Free trade in Asia could aggravate the situation of small-scale furniture producers, if they are not strengthened. The furniture value chain describes the role of different actors in the furniture business from forest to market. Each actor contributes to, and obtains benefits from, the chain. Research was conducted in Jepara, Central Java, the centre of furniture production in Indonesia. The value of Jepara's exports is more than US$110 million annually. This research aimed to improve the position of small- and medium-scale enterprises (SMEs) in the value chain. The study was conducted in 2008-2012, mainly using participatory action research (PAR). The results show that PAR is able to influence the value chain and improve the livelihoods of small-scale furniture producers. By creating a representative association, SMEs were able to strengthen their bargaining position, connect to wider markets and improve trust and support from government. The association was recently issued with the first collective timber legality assurance system (SVLK) license in Indonesia.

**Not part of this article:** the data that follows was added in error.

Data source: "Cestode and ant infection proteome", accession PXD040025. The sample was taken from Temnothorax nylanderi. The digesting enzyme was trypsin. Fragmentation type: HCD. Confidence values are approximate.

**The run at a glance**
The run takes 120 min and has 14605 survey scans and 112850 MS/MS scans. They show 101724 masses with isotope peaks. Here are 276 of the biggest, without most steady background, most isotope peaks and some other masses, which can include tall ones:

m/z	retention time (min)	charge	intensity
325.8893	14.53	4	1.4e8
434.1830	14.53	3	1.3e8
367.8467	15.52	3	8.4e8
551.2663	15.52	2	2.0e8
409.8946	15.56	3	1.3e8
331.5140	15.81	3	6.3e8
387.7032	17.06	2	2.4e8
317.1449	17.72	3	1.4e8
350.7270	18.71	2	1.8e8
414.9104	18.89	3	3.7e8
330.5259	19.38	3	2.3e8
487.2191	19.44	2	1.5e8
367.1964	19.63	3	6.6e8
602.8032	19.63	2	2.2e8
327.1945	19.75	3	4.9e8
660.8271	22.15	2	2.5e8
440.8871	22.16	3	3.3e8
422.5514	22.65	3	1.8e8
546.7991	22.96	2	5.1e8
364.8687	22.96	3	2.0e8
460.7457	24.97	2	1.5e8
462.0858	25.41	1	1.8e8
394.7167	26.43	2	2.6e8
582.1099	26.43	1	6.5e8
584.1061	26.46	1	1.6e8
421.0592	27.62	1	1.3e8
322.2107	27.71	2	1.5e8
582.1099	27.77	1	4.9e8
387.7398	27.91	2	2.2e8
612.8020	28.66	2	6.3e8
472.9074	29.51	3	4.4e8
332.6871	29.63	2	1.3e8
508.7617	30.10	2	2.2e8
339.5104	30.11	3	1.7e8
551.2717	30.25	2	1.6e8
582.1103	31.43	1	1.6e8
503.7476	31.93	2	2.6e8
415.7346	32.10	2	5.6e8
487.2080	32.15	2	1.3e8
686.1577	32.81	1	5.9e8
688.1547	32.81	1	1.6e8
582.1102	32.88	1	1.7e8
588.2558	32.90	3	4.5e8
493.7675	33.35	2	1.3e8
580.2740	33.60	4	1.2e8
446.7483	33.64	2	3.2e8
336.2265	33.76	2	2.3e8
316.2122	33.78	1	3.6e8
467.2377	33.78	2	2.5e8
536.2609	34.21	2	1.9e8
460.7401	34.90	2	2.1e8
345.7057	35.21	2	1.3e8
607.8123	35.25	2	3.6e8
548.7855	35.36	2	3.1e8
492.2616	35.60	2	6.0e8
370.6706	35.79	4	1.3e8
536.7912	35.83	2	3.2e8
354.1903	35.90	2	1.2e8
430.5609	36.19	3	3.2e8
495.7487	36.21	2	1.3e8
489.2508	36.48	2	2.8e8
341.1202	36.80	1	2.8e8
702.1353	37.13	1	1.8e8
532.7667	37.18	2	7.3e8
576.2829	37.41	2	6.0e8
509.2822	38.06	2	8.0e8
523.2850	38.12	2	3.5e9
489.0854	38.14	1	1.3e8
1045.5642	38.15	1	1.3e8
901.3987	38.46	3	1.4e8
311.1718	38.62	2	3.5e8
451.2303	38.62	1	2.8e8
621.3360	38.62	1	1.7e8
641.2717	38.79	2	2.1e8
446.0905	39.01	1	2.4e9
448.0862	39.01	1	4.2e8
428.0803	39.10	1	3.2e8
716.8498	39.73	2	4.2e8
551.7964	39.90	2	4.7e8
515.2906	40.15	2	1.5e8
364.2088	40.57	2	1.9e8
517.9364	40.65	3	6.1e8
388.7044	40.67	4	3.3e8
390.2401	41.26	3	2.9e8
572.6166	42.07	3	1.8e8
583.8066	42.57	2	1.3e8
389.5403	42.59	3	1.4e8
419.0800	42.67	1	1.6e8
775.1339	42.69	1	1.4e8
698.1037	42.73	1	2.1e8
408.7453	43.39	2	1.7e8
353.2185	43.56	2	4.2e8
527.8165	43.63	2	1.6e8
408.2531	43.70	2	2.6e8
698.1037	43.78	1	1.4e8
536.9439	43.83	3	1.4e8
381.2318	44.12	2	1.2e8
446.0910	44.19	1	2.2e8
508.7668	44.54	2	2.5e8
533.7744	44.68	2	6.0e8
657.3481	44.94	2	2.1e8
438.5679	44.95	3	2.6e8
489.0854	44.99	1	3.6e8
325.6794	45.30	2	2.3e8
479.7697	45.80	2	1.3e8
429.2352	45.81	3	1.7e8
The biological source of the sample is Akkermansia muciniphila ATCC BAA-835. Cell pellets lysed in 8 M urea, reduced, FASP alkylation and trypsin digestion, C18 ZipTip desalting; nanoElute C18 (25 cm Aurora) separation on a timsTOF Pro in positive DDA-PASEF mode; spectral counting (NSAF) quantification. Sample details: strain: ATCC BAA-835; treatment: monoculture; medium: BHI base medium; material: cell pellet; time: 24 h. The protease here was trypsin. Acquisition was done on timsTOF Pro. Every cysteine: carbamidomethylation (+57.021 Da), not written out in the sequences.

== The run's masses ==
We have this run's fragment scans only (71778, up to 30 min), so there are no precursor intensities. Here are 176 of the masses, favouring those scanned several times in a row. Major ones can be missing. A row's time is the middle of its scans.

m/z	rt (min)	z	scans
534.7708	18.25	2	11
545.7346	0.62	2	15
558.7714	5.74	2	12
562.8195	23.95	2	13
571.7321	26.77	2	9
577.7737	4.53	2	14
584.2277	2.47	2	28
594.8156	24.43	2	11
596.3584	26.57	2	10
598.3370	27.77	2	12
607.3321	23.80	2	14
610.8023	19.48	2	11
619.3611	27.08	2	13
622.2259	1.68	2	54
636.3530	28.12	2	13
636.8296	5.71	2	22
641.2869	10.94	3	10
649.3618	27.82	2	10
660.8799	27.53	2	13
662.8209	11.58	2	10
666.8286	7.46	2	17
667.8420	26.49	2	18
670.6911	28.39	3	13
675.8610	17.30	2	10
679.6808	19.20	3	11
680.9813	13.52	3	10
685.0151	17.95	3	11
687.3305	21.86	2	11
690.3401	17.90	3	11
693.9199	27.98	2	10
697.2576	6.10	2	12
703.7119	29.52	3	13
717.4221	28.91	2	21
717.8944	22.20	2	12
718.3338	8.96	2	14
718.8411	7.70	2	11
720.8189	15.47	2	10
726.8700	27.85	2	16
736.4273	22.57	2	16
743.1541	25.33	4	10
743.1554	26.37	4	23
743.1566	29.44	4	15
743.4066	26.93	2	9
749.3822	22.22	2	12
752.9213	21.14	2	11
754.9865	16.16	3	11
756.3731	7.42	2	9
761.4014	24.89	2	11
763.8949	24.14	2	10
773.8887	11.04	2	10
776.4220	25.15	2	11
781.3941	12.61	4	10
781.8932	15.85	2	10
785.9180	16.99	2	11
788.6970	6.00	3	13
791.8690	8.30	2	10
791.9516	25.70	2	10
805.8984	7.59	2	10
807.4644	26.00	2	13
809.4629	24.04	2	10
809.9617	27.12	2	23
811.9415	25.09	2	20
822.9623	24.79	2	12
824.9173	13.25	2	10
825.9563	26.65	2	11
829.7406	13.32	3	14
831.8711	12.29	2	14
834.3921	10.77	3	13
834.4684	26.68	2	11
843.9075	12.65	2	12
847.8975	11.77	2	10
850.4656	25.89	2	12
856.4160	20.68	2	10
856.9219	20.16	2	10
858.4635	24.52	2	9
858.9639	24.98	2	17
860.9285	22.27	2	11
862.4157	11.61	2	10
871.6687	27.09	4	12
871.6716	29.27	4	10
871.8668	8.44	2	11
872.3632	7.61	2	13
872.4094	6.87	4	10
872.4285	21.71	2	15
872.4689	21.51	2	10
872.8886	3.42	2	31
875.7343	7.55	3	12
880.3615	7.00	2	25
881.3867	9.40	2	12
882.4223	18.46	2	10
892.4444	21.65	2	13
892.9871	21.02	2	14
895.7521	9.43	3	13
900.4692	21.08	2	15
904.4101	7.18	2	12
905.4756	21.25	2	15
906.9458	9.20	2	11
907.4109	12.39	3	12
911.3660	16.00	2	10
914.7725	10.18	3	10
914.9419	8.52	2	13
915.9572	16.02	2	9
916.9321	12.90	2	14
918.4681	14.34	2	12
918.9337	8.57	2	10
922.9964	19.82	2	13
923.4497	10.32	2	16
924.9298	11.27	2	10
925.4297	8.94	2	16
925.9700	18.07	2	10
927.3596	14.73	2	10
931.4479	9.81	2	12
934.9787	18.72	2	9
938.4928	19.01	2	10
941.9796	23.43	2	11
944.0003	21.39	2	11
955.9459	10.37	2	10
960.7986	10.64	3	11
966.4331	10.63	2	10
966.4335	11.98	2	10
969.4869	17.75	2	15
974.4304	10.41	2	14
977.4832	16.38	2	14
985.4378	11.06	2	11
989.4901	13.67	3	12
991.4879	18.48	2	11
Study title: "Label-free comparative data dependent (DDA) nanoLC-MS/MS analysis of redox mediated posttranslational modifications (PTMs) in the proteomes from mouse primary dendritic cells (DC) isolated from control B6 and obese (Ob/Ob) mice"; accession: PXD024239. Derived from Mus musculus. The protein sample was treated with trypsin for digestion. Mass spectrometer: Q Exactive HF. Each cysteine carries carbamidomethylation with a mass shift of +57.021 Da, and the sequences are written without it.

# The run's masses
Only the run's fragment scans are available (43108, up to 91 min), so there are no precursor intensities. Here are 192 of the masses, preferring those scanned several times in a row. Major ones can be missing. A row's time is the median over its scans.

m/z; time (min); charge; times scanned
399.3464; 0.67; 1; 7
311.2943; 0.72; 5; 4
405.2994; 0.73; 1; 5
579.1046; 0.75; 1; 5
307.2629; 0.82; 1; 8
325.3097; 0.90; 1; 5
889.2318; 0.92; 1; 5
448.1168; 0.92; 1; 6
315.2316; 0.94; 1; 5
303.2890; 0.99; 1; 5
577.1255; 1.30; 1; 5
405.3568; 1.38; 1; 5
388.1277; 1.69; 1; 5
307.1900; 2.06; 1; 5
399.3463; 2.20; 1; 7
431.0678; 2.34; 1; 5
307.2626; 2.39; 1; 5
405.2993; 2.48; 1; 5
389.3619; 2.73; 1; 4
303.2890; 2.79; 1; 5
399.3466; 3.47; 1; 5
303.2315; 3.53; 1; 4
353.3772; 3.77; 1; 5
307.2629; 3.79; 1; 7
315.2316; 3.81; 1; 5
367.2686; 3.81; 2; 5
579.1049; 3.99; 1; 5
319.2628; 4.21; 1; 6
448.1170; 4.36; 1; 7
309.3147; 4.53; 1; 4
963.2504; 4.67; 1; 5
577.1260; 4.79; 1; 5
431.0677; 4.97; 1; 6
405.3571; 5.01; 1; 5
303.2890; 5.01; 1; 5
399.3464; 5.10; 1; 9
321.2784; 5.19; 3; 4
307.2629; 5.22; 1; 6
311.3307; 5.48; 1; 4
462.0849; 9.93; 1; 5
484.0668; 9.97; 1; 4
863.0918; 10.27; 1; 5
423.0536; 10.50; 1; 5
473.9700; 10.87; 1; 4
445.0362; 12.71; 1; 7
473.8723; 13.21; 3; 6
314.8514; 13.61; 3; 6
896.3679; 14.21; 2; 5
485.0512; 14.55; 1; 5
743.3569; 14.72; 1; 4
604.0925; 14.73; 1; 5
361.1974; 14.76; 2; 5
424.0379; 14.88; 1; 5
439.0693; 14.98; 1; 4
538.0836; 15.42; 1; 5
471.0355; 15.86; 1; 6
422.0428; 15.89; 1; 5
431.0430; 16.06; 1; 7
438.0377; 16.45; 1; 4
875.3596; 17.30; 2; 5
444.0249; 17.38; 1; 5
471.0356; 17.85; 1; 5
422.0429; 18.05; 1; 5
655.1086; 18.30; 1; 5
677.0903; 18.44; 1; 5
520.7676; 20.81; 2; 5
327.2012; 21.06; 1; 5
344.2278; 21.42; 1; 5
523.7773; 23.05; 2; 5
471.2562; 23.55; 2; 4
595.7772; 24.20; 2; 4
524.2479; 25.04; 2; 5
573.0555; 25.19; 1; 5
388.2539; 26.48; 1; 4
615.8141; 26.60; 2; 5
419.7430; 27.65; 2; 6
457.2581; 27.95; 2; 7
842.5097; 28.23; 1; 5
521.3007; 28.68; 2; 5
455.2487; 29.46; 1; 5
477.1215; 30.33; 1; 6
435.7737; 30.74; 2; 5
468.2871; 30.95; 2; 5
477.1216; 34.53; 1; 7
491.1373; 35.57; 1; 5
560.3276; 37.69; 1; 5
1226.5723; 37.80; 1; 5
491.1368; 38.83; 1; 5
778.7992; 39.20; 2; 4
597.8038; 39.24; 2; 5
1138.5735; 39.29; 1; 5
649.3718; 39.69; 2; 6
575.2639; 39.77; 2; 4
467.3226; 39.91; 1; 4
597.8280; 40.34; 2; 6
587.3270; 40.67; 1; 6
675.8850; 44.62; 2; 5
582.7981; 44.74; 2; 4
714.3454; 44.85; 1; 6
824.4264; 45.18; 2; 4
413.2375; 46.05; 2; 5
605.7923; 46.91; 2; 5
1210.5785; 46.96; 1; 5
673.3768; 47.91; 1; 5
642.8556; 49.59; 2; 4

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Forests, Trees and Livelihoods 23(42371): 87-101
Purnomo, H.; Achdiawan, R.; Melati; Irawati, R.H.; Sulthon; Shantiko, B.; Wardell, D.A.